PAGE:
Melissa Castan and Lynette Russell will be in conversation with Kim Rubenstein on their new book, Time to Listen. An Indigenous Voice to Parliament
In 2023, debate about an Indigenous Voice to Parliament swirls around us as Australia heads towards a referendum on amending the Constitution to make this Voice a reality. In Time to Listen, Melissa Castan and Lynette Russell explore how the need for a Voice has its roots in what anthropologist WEH Stanner in the late 1960s called the ‘Great Australian Silence’, whereby the history and culture of Indigenous Australians have been largely ignored by the wider society. This ‘forgetting’ has not been incidental but rather an intentional, initially colonial policy of erasement.
So have times now changed? Is the tragedy of that national silence-a refusal to acknowledge Indigenous agency and cultural achievements-finally coming to an end?The Voice to Parliament can be a transformational legal and political institutional reform, but only if we really listen to Indigenous people, and they are clearly heard when they speak.
Melissa Castan is a Professor at the Monash Law Faculty and the Director of the Castan Centre for Human Rights Law.. She is a legal academic working in the realm of human rights, public and constitutional law, with a focus on opportunities for the recognition and implementation of proper legal relations with First Nations people. She is a Fellow of the Australian Academy of Law and is committed to the advancement of social justice through law reform and legal education in Australia.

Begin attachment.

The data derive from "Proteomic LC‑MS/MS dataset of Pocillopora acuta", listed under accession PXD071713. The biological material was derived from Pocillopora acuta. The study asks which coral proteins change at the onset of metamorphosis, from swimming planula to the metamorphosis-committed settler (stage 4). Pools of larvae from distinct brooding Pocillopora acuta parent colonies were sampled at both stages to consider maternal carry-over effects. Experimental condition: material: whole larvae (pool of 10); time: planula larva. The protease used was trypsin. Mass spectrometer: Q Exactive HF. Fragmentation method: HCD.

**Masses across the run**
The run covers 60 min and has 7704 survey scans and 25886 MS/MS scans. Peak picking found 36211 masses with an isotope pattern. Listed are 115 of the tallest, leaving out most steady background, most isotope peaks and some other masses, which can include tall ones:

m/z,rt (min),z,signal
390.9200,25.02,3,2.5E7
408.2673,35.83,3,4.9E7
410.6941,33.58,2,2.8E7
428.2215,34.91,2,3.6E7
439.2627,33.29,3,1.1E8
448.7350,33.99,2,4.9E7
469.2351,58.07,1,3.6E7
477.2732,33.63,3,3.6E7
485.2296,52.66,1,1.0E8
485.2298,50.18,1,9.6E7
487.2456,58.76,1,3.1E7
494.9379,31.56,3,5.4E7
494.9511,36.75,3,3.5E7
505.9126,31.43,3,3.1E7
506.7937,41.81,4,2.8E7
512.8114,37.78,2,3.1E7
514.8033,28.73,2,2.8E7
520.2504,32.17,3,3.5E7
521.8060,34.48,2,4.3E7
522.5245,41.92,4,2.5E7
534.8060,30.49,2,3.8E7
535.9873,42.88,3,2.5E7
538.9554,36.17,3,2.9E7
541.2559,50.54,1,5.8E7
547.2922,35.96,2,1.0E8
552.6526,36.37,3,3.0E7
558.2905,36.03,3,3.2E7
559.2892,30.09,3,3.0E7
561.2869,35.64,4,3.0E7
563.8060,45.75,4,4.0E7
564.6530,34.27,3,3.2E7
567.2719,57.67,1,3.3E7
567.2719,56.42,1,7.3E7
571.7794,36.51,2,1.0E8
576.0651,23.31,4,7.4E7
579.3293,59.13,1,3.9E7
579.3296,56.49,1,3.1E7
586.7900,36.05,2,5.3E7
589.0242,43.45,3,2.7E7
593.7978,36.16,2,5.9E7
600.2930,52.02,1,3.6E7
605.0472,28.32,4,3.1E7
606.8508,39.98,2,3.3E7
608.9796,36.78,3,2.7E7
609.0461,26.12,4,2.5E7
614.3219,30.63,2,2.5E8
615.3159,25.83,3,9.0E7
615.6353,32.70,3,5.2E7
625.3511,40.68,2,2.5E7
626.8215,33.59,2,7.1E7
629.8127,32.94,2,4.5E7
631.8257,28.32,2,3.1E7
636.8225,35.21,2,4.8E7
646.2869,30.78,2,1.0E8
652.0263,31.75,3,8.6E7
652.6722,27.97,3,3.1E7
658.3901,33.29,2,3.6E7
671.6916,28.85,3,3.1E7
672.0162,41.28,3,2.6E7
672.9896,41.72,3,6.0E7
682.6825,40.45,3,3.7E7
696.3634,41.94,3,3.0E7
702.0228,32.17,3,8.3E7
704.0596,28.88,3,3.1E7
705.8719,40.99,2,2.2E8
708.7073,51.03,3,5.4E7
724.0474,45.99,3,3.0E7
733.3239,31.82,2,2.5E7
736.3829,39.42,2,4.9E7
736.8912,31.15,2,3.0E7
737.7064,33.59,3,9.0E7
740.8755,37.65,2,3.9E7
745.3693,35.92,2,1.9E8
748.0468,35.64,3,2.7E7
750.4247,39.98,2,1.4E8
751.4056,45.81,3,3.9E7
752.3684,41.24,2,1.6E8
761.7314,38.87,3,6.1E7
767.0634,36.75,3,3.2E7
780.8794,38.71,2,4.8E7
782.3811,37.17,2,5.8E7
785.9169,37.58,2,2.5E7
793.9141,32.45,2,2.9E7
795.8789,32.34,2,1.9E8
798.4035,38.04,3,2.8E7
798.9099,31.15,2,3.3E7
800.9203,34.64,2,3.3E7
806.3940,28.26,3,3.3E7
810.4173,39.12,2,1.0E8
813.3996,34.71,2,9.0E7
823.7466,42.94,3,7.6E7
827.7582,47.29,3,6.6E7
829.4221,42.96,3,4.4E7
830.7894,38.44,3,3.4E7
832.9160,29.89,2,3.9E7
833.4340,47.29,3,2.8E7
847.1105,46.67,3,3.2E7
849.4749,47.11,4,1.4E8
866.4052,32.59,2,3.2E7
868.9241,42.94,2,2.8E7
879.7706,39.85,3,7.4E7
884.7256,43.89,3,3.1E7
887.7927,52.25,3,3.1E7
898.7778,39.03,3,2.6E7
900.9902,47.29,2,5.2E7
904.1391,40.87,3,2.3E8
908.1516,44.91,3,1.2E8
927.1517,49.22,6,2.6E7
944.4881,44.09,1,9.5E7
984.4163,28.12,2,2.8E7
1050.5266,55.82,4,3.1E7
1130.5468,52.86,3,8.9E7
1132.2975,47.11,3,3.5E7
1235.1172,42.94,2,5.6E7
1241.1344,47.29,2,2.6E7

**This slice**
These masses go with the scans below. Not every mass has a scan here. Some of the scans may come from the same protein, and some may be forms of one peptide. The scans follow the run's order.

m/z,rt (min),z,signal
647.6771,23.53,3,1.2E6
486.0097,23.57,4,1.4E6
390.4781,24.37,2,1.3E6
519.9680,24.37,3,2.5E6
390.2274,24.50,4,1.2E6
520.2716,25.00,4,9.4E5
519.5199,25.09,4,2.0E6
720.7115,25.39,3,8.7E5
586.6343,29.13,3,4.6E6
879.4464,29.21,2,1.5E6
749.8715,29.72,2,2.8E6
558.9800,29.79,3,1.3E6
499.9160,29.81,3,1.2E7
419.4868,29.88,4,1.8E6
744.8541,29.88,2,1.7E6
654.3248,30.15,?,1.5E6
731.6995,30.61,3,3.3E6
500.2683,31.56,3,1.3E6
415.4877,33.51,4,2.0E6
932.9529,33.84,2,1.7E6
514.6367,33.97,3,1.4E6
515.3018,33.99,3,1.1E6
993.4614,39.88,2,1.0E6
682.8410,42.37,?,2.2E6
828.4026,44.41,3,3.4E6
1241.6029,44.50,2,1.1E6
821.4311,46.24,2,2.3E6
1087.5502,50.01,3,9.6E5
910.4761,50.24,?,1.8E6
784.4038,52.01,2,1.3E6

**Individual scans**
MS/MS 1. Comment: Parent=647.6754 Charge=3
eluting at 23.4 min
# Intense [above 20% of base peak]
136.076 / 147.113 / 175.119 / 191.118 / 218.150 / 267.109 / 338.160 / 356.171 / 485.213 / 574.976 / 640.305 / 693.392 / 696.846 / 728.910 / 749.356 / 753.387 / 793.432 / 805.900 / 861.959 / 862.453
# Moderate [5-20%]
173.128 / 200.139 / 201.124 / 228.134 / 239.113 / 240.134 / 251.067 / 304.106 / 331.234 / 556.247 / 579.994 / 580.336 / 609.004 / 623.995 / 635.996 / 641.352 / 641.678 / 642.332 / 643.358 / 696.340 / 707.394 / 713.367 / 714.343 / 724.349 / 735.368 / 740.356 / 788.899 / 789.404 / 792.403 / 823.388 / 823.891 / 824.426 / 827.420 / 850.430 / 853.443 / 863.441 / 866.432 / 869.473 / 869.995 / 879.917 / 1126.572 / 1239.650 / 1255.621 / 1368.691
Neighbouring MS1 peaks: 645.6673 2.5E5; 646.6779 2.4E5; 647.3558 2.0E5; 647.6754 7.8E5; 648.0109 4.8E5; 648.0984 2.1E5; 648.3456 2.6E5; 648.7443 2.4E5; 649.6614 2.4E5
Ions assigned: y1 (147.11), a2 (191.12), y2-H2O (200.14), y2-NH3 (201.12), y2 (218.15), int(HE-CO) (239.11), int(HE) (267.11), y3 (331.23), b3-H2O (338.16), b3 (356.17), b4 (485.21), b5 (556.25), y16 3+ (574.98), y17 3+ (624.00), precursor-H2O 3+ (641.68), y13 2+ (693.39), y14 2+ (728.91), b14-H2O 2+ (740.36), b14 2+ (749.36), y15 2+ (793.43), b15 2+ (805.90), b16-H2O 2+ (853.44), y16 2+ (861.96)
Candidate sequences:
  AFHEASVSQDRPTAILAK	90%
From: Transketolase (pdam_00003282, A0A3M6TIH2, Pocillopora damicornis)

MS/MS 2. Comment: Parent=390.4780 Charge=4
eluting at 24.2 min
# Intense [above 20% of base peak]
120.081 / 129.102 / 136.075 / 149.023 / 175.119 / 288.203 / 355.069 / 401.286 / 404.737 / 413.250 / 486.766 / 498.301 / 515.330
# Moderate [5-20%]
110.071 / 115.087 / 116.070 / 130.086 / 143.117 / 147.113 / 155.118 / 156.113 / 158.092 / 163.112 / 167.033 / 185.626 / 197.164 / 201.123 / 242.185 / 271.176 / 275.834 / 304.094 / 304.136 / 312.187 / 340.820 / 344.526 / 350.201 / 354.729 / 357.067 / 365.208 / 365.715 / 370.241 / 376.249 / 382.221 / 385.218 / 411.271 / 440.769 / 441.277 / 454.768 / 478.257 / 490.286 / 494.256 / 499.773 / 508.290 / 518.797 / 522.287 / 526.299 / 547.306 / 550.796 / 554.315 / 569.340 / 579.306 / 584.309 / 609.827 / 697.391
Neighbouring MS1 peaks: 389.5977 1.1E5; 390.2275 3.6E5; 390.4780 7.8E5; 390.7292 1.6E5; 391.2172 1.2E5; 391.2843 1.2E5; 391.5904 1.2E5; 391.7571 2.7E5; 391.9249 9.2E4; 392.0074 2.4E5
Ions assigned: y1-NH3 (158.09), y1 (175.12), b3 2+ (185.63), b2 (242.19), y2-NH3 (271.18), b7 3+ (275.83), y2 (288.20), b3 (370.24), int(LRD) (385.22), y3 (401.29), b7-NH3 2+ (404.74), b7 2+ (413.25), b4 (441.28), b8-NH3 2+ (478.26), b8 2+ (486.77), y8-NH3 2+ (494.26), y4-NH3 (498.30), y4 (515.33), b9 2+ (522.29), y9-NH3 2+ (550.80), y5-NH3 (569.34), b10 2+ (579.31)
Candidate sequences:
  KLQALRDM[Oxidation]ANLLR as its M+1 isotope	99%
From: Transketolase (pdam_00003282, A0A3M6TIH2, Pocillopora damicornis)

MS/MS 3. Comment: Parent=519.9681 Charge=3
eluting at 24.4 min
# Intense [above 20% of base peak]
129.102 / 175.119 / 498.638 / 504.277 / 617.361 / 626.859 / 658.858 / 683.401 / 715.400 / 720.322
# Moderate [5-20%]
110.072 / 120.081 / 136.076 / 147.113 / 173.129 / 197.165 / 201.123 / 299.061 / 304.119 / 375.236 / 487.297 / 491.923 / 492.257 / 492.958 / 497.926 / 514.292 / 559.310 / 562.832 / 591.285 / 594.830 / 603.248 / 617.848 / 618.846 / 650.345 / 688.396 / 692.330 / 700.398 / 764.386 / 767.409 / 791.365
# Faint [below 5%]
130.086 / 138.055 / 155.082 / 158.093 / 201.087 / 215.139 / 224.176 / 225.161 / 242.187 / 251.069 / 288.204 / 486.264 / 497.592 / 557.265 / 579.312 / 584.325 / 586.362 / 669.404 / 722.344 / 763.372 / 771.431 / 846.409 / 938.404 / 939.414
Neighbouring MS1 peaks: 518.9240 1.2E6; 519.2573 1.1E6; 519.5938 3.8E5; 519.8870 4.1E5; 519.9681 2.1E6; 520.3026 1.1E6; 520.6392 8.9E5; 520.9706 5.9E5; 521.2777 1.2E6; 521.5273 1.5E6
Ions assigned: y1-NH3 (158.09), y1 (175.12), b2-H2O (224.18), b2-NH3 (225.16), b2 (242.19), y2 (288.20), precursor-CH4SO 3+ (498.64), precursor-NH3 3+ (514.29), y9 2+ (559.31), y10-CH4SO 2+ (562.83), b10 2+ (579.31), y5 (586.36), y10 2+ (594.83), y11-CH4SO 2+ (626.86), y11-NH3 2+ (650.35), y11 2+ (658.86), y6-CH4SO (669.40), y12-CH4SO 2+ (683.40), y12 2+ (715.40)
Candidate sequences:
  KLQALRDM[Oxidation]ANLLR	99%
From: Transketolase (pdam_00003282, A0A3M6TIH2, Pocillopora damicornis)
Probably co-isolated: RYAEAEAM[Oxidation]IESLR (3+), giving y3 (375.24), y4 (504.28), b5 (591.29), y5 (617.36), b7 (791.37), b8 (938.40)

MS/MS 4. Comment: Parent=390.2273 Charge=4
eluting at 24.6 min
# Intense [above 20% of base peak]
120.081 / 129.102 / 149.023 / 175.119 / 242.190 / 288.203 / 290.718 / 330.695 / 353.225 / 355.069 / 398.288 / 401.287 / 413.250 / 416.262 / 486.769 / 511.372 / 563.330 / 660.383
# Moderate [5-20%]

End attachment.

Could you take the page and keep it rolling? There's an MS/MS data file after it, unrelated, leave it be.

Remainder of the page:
Lynette Russell AM is an ARC Kathleen Fitzpatrick Laureate Professor at Monash University’s Indigenous Studies Centre. Her Aboriginal ancestors were born on the lands of the Wotjobaluk people, and she is descended from convicts on the other side of her family; she is rather uniquely placed as an historian.. She is the author or editor of fifteen books and is the only Australian scholar to be elected to both the Royal Historical Society and the Royal Anthropological Institute, both in London.
Kim Rubenstein, lawyer, academic, author, distinguished human rights advocate, is a Professor in the Faculty of Business Government and Law at the University of Canberra. Kim is an Honorary Professor at the ANU, Fellow of the Australian Academy of Law and Fellow of the Academy of Social Sciences in Australia. and a regular commentator in the media on citizenship and gender matters.
The vote of thanks will be given by James Blackwell, a proud Wiradyuri man and Research Fellow in Indigenous Diplomacy at the Coral Bell School of Asia Pacific Affairs, ANU
This event is in association with Harry Hartog Bookshop. Books will be available for purchase on the evening in the Cultural Centre foyer. Pre-event book signings will be available from 5.30pm, and available again after the event.
• Registration is required for this event.
• Accessible parking spaces are available around campus should you require them.
• To help keep everyone safe, please ensure that you are familiar with, and follow, the advice from ACT Health regarding COVID-19.
• If you do not feel well, please refrain from attending this event.
• A podcast will be made available after the event.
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